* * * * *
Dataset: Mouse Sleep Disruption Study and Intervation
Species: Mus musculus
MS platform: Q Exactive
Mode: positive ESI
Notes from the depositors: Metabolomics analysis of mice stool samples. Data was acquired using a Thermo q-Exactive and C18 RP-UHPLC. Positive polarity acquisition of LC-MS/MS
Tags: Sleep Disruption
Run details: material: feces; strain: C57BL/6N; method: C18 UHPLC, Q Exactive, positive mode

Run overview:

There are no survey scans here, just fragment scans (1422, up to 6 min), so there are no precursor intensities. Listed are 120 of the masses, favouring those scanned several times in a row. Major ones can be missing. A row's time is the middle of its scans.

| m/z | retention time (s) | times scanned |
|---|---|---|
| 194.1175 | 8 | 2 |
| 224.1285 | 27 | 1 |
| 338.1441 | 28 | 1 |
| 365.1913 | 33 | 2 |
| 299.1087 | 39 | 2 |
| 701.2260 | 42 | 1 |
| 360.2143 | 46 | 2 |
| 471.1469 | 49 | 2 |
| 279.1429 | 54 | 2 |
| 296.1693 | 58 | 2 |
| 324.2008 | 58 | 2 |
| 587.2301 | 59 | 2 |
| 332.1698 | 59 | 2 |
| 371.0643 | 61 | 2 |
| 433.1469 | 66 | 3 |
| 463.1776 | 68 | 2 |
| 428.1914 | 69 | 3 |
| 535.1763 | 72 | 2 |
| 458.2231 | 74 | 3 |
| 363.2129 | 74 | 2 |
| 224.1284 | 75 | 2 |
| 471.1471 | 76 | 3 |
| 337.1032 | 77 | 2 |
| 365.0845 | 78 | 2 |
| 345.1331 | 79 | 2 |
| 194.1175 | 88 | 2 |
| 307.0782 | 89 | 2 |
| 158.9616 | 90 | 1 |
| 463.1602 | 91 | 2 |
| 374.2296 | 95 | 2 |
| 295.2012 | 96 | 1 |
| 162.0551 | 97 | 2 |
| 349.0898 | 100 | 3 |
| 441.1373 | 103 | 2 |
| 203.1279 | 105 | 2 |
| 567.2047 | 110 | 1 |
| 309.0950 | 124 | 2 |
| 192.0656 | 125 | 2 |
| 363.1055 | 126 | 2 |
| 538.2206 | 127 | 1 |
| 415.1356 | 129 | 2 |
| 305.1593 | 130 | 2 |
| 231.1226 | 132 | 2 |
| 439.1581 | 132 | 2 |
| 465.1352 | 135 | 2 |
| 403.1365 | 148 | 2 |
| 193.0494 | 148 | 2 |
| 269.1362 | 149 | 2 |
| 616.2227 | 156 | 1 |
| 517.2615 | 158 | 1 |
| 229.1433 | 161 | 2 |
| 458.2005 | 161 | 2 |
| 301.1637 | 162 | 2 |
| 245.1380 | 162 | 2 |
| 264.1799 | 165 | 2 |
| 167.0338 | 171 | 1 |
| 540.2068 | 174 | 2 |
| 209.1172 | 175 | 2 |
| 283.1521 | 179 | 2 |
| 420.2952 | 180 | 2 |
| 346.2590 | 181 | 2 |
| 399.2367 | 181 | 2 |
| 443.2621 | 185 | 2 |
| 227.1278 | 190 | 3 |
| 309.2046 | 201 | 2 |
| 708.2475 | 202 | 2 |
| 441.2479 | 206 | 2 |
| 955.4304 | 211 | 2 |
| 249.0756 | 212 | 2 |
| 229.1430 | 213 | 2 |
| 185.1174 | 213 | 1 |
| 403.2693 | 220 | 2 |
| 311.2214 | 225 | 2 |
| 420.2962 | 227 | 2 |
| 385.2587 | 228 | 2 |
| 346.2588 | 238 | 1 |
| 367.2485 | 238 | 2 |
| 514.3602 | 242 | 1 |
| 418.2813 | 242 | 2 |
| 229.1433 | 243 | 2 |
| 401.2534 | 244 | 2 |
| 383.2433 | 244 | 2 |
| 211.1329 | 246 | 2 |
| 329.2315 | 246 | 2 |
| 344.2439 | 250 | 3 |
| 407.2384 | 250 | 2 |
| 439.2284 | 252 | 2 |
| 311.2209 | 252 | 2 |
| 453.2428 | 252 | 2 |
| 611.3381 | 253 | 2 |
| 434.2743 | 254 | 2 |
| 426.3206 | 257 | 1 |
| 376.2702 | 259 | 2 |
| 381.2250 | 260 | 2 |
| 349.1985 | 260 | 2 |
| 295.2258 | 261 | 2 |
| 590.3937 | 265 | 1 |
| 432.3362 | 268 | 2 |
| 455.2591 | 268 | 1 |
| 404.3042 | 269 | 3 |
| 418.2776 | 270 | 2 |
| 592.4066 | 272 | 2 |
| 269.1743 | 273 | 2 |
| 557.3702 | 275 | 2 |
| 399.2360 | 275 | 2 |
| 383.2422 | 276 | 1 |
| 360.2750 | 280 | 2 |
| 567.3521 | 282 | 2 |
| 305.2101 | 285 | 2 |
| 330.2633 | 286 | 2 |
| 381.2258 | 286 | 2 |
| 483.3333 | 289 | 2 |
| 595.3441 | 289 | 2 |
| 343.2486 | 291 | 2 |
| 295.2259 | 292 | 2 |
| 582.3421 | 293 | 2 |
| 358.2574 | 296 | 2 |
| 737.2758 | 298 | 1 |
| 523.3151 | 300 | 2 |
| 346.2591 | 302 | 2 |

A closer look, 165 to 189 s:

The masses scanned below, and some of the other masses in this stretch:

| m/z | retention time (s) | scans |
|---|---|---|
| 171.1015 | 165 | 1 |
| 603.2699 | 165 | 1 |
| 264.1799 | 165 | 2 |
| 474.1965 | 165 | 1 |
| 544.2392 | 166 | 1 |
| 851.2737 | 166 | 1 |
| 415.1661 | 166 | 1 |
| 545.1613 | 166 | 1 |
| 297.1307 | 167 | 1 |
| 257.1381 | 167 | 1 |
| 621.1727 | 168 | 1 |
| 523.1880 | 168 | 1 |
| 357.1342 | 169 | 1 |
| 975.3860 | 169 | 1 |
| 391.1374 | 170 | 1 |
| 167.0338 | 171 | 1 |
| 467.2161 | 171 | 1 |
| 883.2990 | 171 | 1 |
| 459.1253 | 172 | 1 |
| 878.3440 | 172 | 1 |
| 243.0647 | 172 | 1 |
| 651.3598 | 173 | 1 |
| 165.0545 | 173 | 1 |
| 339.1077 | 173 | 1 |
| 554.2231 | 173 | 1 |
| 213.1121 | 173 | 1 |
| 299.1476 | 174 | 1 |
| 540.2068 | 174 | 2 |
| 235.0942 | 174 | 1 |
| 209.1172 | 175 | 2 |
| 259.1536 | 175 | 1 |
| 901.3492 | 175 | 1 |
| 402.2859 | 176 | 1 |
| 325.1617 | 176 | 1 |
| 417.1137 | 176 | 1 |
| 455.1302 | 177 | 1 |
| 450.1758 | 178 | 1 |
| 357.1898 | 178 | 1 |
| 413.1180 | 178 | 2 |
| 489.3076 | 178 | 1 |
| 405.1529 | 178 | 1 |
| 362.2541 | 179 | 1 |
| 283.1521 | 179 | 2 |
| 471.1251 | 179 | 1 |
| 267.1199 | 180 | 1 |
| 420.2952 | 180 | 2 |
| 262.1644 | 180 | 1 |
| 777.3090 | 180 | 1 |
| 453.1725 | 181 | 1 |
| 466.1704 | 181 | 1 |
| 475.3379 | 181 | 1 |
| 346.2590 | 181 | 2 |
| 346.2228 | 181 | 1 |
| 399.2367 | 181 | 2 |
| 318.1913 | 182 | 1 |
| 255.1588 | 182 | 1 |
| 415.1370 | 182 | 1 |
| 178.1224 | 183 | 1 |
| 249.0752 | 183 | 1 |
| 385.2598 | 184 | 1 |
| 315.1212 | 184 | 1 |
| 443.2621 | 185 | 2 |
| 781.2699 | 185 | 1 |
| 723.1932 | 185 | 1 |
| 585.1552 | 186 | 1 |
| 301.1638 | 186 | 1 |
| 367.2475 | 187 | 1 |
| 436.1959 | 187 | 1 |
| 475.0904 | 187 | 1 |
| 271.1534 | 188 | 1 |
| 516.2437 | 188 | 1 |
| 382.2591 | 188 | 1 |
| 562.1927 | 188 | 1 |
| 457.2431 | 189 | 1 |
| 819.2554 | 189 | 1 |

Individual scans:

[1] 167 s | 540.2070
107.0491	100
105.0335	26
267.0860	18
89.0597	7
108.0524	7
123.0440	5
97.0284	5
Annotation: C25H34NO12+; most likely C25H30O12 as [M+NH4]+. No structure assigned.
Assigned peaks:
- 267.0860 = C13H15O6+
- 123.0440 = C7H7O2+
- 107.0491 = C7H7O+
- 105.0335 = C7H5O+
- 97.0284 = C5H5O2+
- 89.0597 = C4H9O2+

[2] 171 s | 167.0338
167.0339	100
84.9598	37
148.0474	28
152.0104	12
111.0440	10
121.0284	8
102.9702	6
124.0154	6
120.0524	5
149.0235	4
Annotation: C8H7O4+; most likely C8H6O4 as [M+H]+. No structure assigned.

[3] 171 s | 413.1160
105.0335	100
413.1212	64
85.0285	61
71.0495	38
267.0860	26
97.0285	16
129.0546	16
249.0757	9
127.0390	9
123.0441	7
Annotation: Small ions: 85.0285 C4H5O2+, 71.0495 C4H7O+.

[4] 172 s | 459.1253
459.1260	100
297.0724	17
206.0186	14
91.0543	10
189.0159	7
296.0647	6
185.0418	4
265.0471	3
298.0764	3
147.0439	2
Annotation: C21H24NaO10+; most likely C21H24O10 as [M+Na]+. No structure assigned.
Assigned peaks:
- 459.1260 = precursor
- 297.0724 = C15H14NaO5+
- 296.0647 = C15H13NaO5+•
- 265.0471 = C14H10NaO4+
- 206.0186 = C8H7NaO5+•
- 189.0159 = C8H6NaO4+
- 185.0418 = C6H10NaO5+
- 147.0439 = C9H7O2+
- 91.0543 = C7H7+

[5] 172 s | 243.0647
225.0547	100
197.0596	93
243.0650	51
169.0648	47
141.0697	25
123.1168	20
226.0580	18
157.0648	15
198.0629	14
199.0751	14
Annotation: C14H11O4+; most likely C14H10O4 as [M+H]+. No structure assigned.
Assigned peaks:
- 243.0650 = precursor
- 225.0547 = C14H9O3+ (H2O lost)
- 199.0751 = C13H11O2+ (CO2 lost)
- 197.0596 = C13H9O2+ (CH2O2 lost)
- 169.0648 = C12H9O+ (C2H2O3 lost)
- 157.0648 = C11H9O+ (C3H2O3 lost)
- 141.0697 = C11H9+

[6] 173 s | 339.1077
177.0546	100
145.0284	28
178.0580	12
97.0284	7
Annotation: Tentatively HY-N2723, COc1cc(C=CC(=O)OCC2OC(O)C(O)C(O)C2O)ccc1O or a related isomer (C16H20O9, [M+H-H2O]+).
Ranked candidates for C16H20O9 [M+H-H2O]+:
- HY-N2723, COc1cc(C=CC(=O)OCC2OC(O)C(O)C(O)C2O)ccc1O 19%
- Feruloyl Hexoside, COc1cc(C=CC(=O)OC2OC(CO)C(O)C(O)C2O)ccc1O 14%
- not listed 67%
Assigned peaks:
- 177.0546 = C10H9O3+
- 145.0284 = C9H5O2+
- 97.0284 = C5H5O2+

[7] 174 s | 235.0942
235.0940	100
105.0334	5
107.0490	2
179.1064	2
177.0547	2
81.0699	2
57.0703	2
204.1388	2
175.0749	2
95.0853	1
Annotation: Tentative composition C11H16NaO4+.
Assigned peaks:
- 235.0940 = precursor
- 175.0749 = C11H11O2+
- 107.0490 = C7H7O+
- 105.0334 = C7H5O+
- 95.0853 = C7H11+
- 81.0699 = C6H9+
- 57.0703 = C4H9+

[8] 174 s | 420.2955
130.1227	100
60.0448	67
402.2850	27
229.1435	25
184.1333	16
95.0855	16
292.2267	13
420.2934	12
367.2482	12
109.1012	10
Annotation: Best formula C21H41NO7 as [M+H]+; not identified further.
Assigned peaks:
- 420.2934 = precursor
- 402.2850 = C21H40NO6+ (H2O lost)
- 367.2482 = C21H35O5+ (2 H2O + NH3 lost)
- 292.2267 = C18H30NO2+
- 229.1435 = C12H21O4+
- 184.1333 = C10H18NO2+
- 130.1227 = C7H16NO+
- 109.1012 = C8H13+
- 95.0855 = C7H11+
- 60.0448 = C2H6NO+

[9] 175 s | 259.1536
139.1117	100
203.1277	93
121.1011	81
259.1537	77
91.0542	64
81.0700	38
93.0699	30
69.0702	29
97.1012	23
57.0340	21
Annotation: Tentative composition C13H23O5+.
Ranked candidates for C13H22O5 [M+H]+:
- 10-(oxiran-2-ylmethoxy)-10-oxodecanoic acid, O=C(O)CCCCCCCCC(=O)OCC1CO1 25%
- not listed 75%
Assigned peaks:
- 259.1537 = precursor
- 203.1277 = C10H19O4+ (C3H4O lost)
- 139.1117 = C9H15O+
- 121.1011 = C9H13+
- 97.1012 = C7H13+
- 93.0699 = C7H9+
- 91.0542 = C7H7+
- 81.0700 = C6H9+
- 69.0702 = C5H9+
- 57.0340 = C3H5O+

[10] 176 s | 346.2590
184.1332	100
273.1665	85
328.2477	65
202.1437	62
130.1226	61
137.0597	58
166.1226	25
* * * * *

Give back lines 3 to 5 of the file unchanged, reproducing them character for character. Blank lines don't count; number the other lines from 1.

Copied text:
MS platform: Q Exactive
Mode: positive ESI
Notes from the depositors: Metabolomics analysis of mice stool samples. Data was acquired using a Thermo q-Exactive and C18 RP-UHPLC. Positive polarity acquisition of LC-MS/MS